This means that a smoke-exposed wine grape might have very few smoky-smelling volatile phenols like guaiacol or 4-methyl guaiacol inside it in smellable form, but have a lot of their glycosides as “helpfully” synthesized by the glycosyltransferases. These compounds aren’t directly detectable by smell, but can convert to a smellable form later.
To turn grape juice into wine, you ferment it, and to ferment it, you use yeast. Yeast is a fungus, and fungi make lots of enzymes to digest stuff. Shiitake mushrooms make enzymes to digest wood; Aspergillus oryzae makes enzymes that help turn rice into sake and miso. Yeasts produce enzymes that are really good at cleaving apart glycosides and other molecules that include a sugar. This is one of the reasons wines have more flavor than grapes — these enzymes break down the glycosides of fruity, floral and juicy molecules that the grape had laid away in reserve, releasing their flavors for drinkers to enjoy. This also means that if a whole bunch of glycosides of volatile phenols are created after smoke exposure, the yeast will cleave them up too, creating a bloom of smoke flavors that weren’t fully evident in the grape.
This all adds up to a wild goose chase for winemakers: When they’re in smoke, volatile phenols smell smoky and get absorbed into grapes through the skin. Then, those smoky phenols stick around, but get transformed and locked away as glycosides by the internal workings of the grape, and lose their scent. Then, when the grapes ferment into wine, these scentless phenol glycosides get re-transformed into their normal forms, which smell smoky once again. Which means that smoke-exposed-but-not-currently-smoky-smelling-grapes plus yeast can equal really, really smoky-smelling wine.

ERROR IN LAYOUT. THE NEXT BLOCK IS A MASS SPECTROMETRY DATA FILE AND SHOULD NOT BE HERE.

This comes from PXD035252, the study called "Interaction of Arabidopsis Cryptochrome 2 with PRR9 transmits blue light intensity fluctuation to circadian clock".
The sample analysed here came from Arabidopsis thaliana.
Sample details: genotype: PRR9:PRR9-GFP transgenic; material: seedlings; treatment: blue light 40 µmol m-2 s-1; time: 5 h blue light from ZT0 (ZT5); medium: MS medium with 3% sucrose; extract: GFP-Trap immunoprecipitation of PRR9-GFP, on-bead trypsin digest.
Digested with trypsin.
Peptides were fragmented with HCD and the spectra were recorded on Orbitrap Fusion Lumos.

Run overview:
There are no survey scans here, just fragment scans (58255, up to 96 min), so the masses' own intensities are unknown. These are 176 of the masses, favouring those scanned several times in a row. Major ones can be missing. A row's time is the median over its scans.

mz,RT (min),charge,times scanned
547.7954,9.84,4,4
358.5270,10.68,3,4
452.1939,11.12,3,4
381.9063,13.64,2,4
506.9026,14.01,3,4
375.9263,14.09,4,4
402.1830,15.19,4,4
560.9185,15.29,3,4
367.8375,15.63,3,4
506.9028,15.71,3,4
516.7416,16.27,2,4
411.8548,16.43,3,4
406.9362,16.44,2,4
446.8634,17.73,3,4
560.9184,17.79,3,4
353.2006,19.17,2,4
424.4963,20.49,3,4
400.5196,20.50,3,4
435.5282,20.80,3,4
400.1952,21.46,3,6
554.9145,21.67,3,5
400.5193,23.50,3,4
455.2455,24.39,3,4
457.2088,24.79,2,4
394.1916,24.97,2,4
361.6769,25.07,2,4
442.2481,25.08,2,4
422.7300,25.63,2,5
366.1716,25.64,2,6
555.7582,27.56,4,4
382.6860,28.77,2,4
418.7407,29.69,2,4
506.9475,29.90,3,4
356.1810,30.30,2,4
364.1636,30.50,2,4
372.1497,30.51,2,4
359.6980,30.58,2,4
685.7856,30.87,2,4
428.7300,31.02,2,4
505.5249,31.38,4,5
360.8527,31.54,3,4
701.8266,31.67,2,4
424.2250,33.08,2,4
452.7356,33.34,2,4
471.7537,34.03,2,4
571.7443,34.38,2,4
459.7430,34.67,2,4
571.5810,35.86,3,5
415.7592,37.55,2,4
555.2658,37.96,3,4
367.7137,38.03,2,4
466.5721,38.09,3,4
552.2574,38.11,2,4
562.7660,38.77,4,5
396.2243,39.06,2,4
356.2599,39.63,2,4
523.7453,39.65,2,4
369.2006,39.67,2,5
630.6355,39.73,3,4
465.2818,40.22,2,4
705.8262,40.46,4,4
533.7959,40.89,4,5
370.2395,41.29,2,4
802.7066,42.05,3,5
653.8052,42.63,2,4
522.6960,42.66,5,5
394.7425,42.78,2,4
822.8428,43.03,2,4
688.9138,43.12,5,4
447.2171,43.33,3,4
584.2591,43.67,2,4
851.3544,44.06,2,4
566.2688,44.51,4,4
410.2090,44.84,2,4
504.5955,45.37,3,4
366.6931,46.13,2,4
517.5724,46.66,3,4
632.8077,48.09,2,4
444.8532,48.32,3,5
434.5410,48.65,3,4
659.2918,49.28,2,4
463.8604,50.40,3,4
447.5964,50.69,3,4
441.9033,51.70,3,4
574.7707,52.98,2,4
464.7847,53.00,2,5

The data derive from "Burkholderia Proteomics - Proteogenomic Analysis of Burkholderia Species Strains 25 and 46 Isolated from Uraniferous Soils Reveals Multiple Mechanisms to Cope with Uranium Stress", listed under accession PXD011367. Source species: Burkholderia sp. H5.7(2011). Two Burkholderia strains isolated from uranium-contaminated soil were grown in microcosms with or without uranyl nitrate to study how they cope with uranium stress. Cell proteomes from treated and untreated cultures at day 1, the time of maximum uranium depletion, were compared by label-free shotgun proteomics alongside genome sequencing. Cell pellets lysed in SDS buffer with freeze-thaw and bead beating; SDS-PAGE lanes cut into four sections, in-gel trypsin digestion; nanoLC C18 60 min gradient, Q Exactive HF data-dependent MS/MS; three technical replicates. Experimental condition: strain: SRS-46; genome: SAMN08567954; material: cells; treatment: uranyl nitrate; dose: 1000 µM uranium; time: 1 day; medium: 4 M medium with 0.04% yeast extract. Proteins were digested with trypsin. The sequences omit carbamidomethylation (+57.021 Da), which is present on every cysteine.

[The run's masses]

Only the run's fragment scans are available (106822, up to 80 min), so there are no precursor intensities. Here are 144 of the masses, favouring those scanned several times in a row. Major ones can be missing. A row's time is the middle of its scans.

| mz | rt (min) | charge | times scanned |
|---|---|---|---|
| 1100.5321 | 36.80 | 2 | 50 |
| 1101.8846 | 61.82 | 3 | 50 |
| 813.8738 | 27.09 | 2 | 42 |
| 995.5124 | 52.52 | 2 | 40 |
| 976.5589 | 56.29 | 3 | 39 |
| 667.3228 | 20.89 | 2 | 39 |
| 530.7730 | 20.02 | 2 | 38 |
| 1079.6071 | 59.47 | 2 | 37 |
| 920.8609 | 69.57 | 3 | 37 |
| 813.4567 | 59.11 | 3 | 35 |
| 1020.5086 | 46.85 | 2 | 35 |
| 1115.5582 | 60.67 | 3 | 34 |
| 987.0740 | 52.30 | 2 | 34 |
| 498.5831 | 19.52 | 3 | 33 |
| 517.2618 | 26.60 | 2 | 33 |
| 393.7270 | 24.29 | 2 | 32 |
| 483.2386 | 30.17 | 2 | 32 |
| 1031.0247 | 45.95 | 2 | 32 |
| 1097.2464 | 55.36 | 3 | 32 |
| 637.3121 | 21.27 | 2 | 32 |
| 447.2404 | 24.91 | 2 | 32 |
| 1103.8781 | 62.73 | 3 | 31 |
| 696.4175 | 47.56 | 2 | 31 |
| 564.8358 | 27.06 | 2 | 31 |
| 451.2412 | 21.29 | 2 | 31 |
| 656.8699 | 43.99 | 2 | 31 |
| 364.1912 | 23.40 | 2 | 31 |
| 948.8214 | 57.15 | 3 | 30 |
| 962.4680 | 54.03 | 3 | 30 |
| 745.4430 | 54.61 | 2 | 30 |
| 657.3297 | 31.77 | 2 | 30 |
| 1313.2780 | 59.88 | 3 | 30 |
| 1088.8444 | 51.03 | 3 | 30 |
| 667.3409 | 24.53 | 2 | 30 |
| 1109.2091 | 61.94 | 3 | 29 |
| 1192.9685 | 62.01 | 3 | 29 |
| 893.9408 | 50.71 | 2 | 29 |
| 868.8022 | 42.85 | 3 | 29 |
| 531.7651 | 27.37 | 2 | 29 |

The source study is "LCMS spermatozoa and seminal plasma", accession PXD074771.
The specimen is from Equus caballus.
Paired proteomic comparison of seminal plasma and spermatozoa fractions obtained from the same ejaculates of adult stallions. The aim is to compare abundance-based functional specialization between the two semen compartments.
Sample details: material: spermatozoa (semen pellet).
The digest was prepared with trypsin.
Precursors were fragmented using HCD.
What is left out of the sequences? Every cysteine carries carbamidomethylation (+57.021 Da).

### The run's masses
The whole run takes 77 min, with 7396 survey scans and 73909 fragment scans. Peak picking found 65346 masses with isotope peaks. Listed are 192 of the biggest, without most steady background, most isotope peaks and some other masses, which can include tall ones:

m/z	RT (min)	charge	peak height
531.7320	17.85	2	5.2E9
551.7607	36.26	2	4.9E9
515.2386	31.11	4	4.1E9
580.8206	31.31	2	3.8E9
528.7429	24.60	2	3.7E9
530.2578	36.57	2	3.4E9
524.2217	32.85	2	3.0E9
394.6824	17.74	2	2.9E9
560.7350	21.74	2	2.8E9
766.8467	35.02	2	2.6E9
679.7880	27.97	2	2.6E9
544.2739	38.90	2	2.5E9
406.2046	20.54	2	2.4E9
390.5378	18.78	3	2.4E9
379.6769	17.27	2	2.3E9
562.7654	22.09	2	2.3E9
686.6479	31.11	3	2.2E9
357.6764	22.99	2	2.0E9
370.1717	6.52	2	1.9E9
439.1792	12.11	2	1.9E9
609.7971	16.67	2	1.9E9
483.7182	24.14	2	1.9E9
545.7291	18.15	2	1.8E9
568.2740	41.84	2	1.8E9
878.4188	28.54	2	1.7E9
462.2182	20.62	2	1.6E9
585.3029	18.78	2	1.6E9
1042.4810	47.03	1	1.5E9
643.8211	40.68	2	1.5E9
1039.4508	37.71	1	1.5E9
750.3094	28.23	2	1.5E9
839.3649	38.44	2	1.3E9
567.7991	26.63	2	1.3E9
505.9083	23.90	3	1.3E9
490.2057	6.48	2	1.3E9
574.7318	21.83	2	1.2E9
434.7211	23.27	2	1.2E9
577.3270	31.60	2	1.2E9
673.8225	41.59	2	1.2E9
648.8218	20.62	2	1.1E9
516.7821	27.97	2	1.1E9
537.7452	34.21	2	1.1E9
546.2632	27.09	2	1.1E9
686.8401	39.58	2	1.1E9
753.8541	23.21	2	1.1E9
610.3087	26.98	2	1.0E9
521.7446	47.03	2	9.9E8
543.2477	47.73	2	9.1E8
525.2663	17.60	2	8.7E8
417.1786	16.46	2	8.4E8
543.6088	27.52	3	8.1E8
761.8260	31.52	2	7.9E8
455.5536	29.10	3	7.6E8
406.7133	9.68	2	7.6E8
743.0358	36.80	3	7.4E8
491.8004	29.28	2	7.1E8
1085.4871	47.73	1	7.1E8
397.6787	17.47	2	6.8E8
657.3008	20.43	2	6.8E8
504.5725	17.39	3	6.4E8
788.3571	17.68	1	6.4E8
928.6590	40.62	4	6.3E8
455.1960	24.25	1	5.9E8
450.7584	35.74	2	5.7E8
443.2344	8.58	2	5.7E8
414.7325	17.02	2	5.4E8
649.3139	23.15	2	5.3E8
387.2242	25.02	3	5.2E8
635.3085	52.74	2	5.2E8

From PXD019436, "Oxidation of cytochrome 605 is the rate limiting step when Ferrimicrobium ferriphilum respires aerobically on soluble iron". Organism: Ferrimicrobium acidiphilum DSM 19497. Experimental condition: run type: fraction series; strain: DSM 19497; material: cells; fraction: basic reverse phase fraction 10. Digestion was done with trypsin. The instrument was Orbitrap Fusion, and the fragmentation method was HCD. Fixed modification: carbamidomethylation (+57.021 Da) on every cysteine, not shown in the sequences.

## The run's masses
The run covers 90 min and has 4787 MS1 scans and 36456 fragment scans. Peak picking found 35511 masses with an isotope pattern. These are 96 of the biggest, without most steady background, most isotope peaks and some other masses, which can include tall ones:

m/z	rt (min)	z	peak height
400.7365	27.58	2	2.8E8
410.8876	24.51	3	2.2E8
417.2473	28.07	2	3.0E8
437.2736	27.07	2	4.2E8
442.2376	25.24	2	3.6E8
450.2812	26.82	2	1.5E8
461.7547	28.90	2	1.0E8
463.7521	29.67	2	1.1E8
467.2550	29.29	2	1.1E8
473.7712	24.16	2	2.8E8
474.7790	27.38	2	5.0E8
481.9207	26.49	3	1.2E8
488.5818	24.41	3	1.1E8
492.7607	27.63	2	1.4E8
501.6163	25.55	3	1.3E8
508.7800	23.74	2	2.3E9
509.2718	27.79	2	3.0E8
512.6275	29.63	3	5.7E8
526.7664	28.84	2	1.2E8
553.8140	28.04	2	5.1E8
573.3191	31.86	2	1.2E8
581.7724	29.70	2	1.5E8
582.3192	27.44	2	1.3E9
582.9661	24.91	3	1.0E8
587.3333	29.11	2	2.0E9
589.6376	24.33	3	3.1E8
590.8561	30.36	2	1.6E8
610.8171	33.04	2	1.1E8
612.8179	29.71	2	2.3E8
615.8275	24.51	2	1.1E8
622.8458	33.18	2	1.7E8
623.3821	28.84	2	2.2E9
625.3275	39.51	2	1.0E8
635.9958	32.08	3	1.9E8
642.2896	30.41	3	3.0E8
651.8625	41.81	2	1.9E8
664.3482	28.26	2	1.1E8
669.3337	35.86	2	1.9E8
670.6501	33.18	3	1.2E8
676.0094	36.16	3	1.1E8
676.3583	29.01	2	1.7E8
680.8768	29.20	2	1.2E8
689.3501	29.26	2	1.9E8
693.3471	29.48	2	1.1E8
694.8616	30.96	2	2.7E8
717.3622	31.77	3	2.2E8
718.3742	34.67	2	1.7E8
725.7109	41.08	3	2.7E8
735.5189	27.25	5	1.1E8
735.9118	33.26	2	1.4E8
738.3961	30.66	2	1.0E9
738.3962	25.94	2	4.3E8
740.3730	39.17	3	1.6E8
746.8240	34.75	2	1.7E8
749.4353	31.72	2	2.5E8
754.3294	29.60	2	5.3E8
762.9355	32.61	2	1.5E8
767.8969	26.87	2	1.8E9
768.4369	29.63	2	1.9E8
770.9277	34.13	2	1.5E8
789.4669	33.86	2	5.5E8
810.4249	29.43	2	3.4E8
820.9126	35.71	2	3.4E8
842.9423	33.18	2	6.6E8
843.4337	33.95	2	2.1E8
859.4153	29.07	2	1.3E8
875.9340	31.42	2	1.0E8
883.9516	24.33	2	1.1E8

It’s a vintner’s worst B-horror movie nightmare: The smoke is coming from inside the grapes.
In the relatively slow-moving academic world, the increasing and geographically widespread issue of smoke taint has lighted a fire under the wine science community to figure out its more complex and locally specific details, often getting very DIY in the process.
For a recent paper in the journal Planta, University of British Columbia assistant professor Wesley Zandberg and his collaborators studied smoke taint by deliberately exposing growing grapes to smoke. Since the field of empirical smoke taint research is pretty new and doesn’t have a tidy experimental kit you can buy off the shelf, they took a hands-on approach to creating the smoke and getting it onto the grapevines in controlled doses.
“We went down to Home Depot and got PVC electrical conduit and greenhouse plastic, then stitched it together so we could enclose a 60-foot block of 12 grapevines under one cover,” Zandberg explained. When so encased, he and his team used a commercial salmon smoker attached to a dryer duct to blow doses of smoke onto the vines.
After getting up in the dark for an entire summer — they needed to assemble the DIY greenhouse around the experimental vines, pump smoke onto them, and break the setup down before the sun rose to avoid a greenhouse-effect temperature stress on the grapevines — Zandberg and his collaborators cast a wide chemical net. They found that not only was smoke exposure creating the expected glycosides of volatile phenols, but that it changed other, seemingly unrelated parts of the grapes’ metabolism as well. Totally separate from the smoke flavors, molecules that contributed to tannins, color, mouthfeel and flavor in the grapes were being biosynthesized in different amounts in the smoke-exposed grapes than in their un-smoked control counterparts. This would be like if you or I ate a lot of garlic, and as a result got garlic breath — and got a sunburn and faster-growing hair at the same time.
If the first wave of smoke taint research was finding volatile phenols and the second wave was examining their glycosides, Zandberg and his collaborators also made sure to build their experimental design around a third wave: local flavors. To make the experimental smoke treatment, they used bark and needles from endemic ponderosa pine. We’re beginning to understand that smoke taint has a site-specific character all its own — an airoir, if you will. The chemical composition and flavor of smoke depends on what type of vegetation is burning, and how much lignin, cellulose and hemicellulose (the building blocks of woody plant tissue) it contains. Just as applewood, oak and mesquite fires produce different flavors of barbecue, wildfires on shrub land, a pine forest, or a stand of eucalyptus will all make different types of smoke and different types of smoke taint.